MOUNTAIN LIFE - Coast Mountains | Winter Spring 2017 - page 82

Despite iced-over conditions upstream, a free-flowing river greeted us at our
put-in, the confluence of Taltan Creek and the Stikine River. It’s a significant
spot for whitewater kayakers as it marks the end of the infamous Grand
Canyon of the Stikine (the Everest of whitewater). We sat and reminisced
on our own descents of it inwarmer times, remembering the feelings of
vulnerability and insignificance the river and towering canyonwalls evoked.
It seemed a fitting location for the start of a new adventure.
The followingmorning, explodingmountains of gear and food littered the
beach. Sea kayaks are large, but cramming all necessities for a 16-day
mission into one is a challenge. Armed with 16-foot Jura HV boats from
Venture Kayaks and a bold optimism tomake it work, even if it meant
having equipment hanging off from all angles (which it did), we launched
with skis neatly contouring the kayak curves and ice axes stashed within
easy access in case of deadly ice bridges. We were floating!
When we came across our first ice jam—a novelty as none of us had any
experience hauling 350-pound sea kayaks over crevassed blocks of ice—
we were pleasantly surprised because it was relatively “tolerable.” As the
day progressed, the random ice jams became river-wide, solid ice bridges.
Over the next two days, the situation got steadily worse. Portages became
a common occurrence, and on numerous occasions, the river was ice
as far as the eye could see. We hiked past the small town of Telegraph
Creek, pulling our kayaks behind us. Anyone who happened to peer out
of their windowmust have thought us fools. Doubt plagued us, but we’d
crossed toomany short, walled-in, fast flowing sections to paddle/hike
back the way we’d come.
We concluded that the heli pilot we had spoken with was quite possibly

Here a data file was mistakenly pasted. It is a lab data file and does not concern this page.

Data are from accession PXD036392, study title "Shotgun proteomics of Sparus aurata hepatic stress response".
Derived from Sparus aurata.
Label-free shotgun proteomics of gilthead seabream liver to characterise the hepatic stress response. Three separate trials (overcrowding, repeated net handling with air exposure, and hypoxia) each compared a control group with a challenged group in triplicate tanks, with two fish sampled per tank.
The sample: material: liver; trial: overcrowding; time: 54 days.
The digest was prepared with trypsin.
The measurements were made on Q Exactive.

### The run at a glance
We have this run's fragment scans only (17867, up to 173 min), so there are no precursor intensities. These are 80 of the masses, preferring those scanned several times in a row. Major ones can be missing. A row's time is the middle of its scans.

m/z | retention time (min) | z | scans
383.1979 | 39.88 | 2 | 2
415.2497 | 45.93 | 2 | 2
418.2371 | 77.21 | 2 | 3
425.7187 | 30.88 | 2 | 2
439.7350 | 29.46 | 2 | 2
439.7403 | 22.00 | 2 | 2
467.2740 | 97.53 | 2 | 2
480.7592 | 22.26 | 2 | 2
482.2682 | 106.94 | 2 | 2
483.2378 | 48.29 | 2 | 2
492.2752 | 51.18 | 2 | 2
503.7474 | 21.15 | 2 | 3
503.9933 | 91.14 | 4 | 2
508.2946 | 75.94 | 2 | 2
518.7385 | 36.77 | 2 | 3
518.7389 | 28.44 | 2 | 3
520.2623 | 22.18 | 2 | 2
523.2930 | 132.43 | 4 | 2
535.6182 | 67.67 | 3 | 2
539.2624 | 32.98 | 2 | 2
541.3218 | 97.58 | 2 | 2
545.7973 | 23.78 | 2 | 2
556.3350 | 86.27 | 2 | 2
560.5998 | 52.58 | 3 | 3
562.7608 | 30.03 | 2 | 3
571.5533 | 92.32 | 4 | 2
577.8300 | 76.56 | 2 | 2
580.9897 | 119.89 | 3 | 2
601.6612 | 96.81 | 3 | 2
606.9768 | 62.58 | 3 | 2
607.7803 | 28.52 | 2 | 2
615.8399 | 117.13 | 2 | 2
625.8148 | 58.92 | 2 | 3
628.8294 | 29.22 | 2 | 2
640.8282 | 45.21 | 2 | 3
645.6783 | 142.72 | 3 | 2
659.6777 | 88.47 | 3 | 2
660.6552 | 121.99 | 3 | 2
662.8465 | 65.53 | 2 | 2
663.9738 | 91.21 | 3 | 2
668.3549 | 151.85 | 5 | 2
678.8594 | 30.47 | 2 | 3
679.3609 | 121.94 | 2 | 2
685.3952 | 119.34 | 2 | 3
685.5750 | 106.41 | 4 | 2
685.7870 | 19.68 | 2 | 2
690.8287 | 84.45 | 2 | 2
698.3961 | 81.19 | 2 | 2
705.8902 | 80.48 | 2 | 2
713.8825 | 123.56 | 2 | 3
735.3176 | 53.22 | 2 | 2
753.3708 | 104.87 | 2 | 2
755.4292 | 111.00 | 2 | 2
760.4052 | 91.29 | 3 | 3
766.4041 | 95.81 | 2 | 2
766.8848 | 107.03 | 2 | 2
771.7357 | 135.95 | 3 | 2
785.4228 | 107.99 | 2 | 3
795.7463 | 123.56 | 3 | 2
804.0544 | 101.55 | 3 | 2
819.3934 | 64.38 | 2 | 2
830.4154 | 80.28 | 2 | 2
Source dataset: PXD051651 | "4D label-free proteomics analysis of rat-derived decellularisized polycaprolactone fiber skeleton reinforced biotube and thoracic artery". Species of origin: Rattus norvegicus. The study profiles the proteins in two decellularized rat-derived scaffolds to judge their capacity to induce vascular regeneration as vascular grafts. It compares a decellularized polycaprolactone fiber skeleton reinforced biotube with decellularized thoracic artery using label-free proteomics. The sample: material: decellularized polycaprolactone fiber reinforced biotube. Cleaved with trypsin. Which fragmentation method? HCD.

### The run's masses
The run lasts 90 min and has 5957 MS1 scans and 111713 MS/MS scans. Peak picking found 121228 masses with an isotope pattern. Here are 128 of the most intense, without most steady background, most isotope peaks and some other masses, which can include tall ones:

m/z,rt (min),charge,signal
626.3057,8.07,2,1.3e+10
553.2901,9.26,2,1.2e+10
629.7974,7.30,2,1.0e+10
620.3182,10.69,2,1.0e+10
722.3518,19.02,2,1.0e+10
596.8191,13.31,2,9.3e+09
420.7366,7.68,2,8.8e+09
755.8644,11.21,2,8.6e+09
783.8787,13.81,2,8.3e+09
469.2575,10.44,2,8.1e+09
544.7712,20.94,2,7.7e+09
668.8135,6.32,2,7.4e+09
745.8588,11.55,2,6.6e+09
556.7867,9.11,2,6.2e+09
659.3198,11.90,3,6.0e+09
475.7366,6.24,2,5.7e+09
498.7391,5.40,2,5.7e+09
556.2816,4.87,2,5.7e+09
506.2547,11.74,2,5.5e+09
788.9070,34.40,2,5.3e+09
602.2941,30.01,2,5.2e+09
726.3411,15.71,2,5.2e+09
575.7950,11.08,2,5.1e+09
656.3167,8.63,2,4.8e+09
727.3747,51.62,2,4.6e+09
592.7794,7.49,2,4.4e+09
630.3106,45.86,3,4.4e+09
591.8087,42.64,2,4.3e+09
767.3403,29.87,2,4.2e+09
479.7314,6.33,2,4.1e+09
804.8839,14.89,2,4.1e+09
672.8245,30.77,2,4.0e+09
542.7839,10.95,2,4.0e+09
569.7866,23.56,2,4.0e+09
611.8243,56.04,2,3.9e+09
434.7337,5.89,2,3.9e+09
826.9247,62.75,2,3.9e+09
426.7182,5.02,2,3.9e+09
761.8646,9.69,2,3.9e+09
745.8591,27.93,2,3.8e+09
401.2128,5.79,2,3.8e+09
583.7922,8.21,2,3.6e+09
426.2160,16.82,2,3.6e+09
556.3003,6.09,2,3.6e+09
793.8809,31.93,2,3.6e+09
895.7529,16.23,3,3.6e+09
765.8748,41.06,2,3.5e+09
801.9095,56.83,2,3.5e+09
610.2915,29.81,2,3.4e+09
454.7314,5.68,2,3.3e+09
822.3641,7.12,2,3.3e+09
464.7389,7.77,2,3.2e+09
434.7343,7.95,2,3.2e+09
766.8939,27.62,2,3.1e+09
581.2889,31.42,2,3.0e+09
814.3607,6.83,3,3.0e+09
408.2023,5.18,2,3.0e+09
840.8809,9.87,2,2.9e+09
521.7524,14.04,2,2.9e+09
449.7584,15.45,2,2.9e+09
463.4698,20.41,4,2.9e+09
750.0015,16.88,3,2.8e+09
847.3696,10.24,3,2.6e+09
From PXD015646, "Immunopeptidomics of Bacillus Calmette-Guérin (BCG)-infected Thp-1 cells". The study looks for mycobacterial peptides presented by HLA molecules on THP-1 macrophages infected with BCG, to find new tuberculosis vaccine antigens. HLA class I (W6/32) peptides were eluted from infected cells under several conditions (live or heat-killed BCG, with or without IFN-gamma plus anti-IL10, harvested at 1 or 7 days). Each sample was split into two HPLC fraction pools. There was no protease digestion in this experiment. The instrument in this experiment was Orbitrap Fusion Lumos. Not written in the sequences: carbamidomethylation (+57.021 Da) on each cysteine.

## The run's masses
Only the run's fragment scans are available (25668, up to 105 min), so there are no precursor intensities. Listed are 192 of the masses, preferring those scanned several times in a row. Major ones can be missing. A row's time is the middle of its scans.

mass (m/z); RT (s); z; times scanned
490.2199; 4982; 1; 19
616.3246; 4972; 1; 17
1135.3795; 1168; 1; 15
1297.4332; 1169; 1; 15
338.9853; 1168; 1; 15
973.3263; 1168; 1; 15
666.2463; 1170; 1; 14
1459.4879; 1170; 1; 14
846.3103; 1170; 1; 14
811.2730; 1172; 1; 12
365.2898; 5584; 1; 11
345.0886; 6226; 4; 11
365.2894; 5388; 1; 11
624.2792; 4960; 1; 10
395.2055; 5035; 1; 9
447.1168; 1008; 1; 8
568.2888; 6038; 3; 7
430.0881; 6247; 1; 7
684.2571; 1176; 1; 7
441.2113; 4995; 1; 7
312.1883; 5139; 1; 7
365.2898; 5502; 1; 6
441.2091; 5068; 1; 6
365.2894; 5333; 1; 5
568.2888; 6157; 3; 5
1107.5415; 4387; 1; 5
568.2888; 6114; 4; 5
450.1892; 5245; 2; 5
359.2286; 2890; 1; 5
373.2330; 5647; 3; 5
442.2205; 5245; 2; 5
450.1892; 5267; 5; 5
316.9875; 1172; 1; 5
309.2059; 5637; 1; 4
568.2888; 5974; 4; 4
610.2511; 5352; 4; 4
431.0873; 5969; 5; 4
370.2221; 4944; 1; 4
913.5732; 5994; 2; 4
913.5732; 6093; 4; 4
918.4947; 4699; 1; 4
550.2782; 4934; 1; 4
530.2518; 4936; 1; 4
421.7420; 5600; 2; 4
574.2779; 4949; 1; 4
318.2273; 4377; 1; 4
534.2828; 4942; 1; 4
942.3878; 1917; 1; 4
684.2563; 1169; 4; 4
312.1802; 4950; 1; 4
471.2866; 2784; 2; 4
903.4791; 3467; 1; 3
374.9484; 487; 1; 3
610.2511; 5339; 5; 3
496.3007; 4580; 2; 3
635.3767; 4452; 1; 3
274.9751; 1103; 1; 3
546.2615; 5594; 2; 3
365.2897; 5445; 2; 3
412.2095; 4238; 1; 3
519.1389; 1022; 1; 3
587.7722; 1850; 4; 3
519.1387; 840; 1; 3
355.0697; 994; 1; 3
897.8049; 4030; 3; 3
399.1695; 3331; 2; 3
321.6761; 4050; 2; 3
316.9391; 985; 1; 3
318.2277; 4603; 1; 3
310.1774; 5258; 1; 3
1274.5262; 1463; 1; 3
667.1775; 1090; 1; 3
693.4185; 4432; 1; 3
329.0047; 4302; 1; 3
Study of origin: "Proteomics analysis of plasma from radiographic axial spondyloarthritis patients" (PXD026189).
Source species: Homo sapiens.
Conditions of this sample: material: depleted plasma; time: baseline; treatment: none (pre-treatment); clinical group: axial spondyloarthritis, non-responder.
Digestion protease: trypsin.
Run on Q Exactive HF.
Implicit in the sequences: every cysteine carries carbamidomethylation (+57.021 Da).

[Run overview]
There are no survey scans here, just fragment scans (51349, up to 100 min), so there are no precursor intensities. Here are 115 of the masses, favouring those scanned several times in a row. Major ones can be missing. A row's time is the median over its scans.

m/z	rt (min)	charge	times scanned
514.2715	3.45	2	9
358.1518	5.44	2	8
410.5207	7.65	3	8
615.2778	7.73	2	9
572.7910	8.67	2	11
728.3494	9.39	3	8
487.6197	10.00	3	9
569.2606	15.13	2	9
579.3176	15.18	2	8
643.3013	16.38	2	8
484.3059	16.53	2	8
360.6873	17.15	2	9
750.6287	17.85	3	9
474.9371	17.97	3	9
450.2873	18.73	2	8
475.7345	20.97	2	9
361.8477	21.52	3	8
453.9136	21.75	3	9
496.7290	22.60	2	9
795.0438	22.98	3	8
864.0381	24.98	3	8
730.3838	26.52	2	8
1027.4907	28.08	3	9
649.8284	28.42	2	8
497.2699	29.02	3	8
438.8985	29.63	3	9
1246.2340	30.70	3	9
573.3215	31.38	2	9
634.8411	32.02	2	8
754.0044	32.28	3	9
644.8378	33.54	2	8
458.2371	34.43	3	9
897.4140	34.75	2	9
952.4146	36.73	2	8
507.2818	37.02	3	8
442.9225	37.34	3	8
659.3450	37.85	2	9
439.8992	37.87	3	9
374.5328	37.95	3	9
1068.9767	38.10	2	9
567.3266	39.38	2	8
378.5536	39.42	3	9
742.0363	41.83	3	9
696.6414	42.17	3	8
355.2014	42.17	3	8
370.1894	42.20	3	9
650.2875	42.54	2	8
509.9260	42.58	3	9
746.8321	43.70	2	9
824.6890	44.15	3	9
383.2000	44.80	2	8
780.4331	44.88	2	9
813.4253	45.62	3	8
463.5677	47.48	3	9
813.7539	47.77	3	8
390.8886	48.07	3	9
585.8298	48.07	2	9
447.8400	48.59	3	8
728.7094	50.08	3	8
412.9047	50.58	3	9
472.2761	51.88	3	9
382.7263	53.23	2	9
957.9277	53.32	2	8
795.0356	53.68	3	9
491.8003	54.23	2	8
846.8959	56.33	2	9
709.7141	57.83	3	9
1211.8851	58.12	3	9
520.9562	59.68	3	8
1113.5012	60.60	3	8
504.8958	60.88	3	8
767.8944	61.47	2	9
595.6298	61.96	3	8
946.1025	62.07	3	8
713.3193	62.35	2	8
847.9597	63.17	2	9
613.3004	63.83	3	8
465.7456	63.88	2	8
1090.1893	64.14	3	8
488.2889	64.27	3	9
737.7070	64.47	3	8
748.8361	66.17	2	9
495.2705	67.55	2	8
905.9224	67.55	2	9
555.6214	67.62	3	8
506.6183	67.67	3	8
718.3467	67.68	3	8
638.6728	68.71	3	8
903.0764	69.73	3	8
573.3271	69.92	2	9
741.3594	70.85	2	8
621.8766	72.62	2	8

“full of shit,” but hoped that once we hit the mountains, a warmer,
stormier low pressure systemmust dominate—meaning we’d escape the
clear skies and cold, katabatic winds to hopefully find less ice. Combining
our unbreakable optimism (stupidity?) with simple math, we concluded
that if we could cover 16 kilometres (tenmiles) a day, even hiking the
whole way, we could still get out before running out of food.
This was a far cry form the original plan of floating/paddling fifty-plus
miles in the first day before spendingmost of the trip skiing in the alpine,
but we were fired up to continue and accepted the potentially savage slog
ahead. Moments like these highlight the necessity of choosing awesome
teammates for bigmissions. Onward and (hopefully) upward!
• • •
As the mountains rose around us, things began to change. Each tributary
that flowed in had a profound impact on the ice. The warmer coastal
water createdmelt channels along the riverbanks for hundreds of feet
downstream. Deep snowbanks lined the river, but the ice appeared to
be behind us and ahead: a new hope and the realization that we might
actually get to ski.
Mount Dang is aptly named, as those were the first words out of Brian’s
mouth when he first laid eyes on its epic spines and powerful demeanour.
After hanging food bags and lashing the kayaks vertically to a tree to
reduce the likelihood of sabotage by a recently awakened grizzly bear, we
clicked into our skis and set off.
By 5:00 p.m. we made high camp at 5,500 feet (1,676metres), crushed,
sunburnt, exhausted and overjoyed. We watched the sun set over
Boundary Range and the energy of the area immediately created a state of
absolute bliss that calmed even the most active minds.
In the morning, enjoying continued high pressure, we climbed an icy,
north-facing couloir to gain a summit ridge. Turned away from skiing the
ascent route due to unappealing, inch-thick ice, we were able to time
some good spring skiing corn cycles on nice open faces. Traversing back
to camp, we noticed a change in weather on the horizon. That night, a
ferocious storm hit with gusting winds and snowfall. The only highlight
the next morning was that Parker had left his boot shells outside his
tent like a total amateur. As he dug them out in self-pity, we received a
satellite message, weather forecast—the stormwas to stick around for
four more days. With rumours of natural hot springs downstream, we
made the call to descend.
Armageddonwasgoingoffall aroundus.The
soundof cornicesbreakingand facessliding
echoed throughout themountains.Webunkered
down inasafezone, terrified tomove.ASize2
slide roaredpastussome fivemetres toour right.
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